Because there is no legal definition of what makes a real natural raw honey, any honey can in theory be labeled as “raw” or “natural”, so it can only be regarded as an indication of the real thing. You then need to dig deeper and look for other clues. Look for “unheated”, “unpasteurized”; “unfiltered” – these are good indications of raw honey.
When buying honey, you also should find out about the producer’s take on pesticides. Some raw honeys are certified as pesticide-free by independent labs, which has to be a good sign. This basically means that the bees have collected nectar only from flowers that are free of pesticides. The problem is that bees will be bees, and it’s no use telling them to keep away from those flowers with the nasty chemicals, so in practice you will only get pesticide-free honey if the bees are in very remote areas so that all the plants they can reach are not treated with pesticides. As you can imagine, this is a tall order for any honey producer, which makes truly pesticide-free raw honey a very rare and valuable commodity. So the bottom line on pesticides is that independent certification of pesticide-free status is your best bet if this is important to you.
Some producers use antibiotics and chemicals in the beehive, to reduce the chances of disease and infection. Others use natural production methods in the beehive, which means never adding chemicals, artificial products or antibiotics to the hive. Look out for assurances on these points, but understand that honey that is produced naturally takes more labor so you need to accept that you will be paying a higher price. But the real thing is well worth the money several times over and you know that.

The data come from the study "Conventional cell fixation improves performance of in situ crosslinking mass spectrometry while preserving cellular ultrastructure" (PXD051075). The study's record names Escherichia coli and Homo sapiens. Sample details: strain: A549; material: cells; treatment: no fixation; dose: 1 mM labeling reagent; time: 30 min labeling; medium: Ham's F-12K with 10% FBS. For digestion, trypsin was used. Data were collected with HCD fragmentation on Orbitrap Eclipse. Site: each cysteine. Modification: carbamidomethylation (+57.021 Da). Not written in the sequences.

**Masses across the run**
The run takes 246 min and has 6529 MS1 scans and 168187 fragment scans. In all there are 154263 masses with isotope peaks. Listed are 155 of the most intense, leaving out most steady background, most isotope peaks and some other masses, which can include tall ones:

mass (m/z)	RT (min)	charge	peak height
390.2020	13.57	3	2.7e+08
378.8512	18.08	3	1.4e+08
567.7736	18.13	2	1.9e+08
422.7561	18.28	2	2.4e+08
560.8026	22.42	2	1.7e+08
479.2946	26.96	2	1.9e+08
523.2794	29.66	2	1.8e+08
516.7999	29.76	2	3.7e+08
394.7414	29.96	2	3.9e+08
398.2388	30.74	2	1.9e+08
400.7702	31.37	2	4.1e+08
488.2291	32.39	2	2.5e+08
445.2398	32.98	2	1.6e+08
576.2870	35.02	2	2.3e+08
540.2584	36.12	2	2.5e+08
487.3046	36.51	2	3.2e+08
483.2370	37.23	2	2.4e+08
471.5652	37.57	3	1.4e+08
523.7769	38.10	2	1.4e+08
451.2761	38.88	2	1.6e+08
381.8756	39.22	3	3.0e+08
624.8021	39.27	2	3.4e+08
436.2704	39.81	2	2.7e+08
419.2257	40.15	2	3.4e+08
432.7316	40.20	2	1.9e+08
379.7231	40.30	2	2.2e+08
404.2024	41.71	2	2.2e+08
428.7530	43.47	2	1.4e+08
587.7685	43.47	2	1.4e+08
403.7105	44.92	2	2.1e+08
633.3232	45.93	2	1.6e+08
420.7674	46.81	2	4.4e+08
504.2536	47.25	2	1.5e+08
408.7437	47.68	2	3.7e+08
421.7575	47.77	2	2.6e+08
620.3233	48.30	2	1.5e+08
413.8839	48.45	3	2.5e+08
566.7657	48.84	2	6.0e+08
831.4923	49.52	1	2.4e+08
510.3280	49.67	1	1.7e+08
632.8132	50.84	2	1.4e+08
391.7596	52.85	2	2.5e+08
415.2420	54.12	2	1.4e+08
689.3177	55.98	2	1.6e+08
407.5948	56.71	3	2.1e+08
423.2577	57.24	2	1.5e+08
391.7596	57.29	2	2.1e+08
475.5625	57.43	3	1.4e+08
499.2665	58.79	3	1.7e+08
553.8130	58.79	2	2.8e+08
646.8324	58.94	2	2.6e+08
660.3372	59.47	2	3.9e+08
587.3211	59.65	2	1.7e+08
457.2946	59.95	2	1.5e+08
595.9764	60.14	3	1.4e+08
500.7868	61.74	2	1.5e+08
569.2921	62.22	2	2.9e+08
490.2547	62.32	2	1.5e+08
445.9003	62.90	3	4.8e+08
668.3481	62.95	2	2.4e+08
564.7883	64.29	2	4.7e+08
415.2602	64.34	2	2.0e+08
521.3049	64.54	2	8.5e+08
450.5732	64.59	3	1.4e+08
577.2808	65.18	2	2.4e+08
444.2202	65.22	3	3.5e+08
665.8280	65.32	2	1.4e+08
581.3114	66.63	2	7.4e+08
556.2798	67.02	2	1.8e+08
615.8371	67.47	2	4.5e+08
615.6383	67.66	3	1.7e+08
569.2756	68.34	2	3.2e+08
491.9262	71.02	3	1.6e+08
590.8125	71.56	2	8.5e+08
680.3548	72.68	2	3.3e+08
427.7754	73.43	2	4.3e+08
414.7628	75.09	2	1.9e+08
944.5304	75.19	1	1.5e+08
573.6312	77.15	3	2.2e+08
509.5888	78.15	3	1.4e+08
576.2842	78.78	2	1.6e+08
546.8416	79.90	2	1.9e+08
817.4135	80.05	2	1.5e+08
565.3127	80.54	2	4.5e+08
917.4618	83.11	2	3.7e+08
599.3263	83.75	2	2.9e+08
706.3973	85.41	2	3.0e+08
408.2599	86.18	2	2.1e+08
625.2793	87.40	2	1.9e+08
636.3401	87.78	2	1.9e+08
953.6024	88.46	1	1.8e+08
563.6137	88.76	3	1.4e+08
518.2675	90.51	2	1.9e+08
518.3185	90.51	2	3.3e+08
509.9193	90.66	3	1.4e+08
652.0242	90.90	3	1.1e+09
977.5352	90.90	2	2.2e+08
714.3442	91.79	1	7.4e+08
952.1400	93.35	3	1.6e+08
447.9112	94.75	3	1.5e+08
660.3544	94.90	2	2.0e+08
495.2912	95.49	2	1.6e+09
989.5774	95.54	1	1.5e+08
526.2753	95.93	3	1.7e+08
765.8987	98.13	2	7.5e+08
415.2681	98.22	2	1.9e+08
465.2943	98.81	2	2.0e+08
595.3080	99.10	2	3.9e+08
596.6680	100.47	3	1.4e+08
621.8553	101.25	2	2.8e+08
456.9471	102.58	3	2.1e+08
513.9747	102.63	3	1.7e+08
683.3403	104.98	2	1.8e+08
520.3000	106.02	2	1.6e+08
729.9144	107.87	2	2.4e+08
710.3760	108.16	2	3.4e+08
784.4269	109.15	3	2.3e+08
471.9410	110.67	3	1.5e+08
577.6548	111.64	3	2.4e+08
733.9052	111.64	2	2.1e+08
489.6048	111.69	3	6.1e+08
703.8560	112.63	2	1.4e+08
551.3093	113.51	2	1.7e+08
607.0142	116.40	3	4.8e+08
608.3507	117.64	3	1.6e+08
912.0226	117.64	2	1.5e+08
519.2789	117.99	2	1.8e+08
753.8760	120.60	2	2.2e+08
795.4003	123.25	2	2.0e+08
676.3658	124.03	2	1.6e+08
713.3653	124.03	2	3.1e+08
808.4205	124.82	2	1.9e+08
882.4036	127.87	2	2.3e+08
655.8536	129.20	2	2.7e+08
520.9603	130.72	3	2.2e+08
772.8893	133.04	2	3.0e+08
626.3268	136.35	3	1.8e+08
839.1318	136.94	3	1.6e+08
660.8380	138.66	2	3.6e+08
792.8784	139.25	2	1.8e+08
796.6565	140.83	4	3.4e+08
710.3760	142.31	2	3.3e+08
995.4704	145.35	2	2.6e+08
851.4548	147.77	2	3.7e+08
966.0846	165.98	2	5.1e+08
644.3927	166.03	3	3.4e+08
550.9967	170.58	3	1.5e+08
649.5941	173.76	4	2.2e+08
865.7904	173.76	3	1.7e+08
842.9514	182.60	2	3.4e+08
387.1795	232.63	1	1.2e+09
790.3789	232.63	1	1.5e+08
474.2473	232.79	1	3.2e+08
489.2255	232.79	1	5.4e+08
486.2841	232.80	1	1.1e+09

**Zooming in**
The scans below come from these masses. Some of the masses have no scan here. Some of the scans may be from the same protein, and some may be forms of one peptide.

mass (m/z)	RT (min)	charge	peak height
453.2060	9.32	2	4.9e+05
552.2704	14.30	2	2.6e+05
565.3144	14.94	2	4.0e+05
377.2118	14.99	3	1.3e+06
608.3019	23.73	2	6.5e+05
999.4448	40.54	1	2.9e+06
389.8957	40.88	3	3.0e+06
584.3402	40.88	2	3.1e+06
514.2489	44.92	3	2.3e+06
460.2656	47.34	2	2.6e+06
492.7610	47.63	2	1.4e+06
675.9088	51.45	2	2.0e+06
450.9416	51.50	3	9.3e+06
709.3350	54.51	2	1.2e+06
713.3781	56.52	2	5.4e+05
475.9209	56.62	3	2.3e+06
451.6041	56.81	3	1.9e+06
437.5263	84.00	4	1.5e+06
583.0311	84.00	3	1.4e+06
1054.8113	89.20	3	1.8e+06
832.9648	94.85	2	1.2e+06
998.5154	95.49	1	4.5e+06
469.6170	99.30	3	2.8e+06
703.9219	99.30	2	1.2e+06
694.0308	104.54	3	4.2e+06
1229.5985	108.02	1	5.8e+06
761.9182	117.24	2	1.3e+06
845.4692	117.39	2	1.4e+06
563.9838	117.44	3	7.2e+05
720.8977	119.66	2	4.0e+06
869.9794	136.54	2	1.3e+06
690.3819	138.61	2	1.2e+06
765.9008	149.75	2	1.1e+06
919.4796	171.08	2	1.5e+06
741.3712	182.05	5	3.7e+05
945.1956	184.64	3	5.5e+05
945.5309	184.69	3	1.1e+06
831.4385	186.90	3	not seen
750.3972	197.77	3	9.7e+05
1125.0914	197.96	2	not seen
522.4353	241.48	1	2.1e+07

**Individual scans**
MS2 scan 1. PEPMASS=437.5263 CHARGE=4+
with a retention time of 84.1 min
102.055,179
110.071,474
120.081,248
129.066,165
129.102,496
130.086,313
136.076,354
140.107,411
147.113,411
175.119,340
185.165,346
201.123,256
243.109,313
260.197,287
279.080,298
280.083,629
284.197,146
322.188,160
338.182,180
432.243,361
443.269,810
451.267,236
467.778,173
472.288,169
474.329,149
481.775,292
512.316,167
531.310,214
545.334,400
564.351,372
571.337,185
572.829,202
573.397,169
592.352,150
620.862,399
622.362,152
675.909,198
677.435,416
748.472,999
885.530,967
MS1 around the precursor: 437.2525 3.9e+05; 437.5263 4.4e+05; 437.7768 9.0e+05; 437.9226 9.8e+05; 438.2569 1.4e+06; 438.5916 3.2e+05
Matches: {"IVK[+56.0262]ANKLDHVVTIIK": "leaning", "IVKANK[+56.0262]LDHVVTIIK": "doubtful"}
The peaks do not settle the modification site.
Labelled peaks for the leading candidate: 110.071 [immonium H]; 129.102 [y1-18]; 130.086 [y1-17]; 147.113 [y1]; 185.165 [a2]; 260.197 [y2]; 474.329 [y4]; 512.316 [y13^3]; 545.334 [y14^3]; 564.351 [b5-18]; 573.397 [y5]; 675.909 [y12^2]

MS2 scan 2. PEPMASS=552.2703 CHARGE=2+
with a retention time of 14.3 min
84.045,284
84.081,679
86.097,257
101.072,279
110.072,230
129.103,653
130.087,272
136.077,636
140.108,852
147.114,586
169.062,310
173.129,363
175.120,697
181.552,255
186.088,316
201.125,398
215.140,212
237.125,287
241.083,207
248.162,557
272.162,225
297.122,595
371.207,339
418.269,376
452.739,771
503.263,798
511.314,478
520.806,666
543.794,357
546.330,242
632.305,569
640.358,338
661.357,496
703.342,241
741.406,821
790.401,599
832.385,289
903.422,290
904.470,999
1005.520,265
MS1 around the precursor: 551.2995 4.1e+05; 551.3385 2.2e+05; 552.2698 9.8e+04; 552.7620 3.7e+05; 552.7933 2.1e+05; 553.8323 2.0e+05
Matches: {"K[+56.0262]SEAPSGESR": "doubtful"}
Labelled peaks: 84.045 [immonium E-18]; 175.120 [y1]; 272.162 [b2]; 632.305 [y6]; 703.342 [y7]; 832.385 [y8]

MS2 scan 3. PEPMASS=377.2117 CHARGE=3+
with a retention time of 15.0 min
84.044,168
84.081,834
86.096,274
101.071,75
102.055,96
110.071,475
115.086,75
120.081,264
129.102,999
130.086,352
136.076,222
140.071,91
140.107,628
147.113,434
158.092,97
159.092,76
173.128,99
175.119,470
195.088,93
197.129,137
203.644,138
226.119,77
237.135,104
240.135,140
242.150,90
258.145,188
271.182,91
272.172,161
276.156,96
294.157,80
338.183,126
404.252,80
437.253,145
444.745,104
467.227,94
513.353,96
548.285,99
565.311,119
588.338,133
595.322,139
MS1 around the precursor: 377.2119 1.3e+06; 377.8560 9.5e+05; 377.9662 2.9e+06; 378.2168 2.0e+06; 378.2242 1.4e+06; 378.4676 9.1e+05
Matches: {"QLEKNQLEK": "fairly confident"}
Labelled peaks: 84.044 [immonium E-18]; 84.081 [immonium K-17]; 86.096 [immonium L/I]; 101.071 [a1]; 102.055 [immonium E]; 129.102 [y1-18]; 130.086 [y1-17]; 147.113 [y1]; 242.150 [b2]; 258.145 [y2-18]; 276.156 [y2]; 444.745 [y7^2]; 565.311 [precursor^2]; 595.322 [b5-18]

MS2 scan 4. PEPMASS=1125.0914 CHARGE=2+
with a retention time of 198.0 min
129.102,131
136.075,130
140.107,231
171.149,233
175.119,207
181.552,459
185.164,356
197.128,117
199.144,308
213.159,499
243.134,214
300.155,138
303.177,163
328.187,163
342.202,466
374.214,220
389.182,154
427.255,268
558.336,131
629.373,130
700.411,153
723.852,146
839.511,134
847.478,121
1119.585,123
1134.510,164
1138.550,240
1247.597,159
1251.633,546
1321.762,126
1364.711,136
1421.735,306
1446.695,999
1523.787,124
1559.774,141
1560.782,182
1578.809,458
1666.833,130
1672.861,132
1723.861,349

By the way, you’ll also see other labels like “Grade A” and “Grade 1″ which may indicate quality in a very broad sense but do not guarantee that you are getting raw honey. The word “pure” is even worse – totally meaningless for assessing honey and you should ignore it.
So, buying genuine raw honey needs a bit of care. Look for a reputable producer; look for assurances about pesticides and antibiotics; look for confirmation that the honey is unheated; look for those little grains of pollen in the jar – and above all, accept that producing raw honey is expensive, so a product that costs very little more than a supermarket brand is unlikely to be the real thing.
We just need to give you a little health warning before we finish. Some people are allergic to honey and will react badly when they eat it. If you are concerned about this, see your physician for an allergy test before you eat any. Some diabetics can eat raw honey it seems, without it adversely affecting their blood sugar levels – but if you are in this category PLEASE see your physician before eating honey so you can avoid any risk of harm. The same advice goes to those who are pregnant or breastfeeding. Finally, general advice is not to give any honey to children under one year old, as any bacteria that might just be present can affect smaller bodies more seriously.
To finish, we just want to say that true raw honey is our favorite kind, because we know we are getting the best, with all the taste, aroma, vitamins and nutrients just as the bees left them.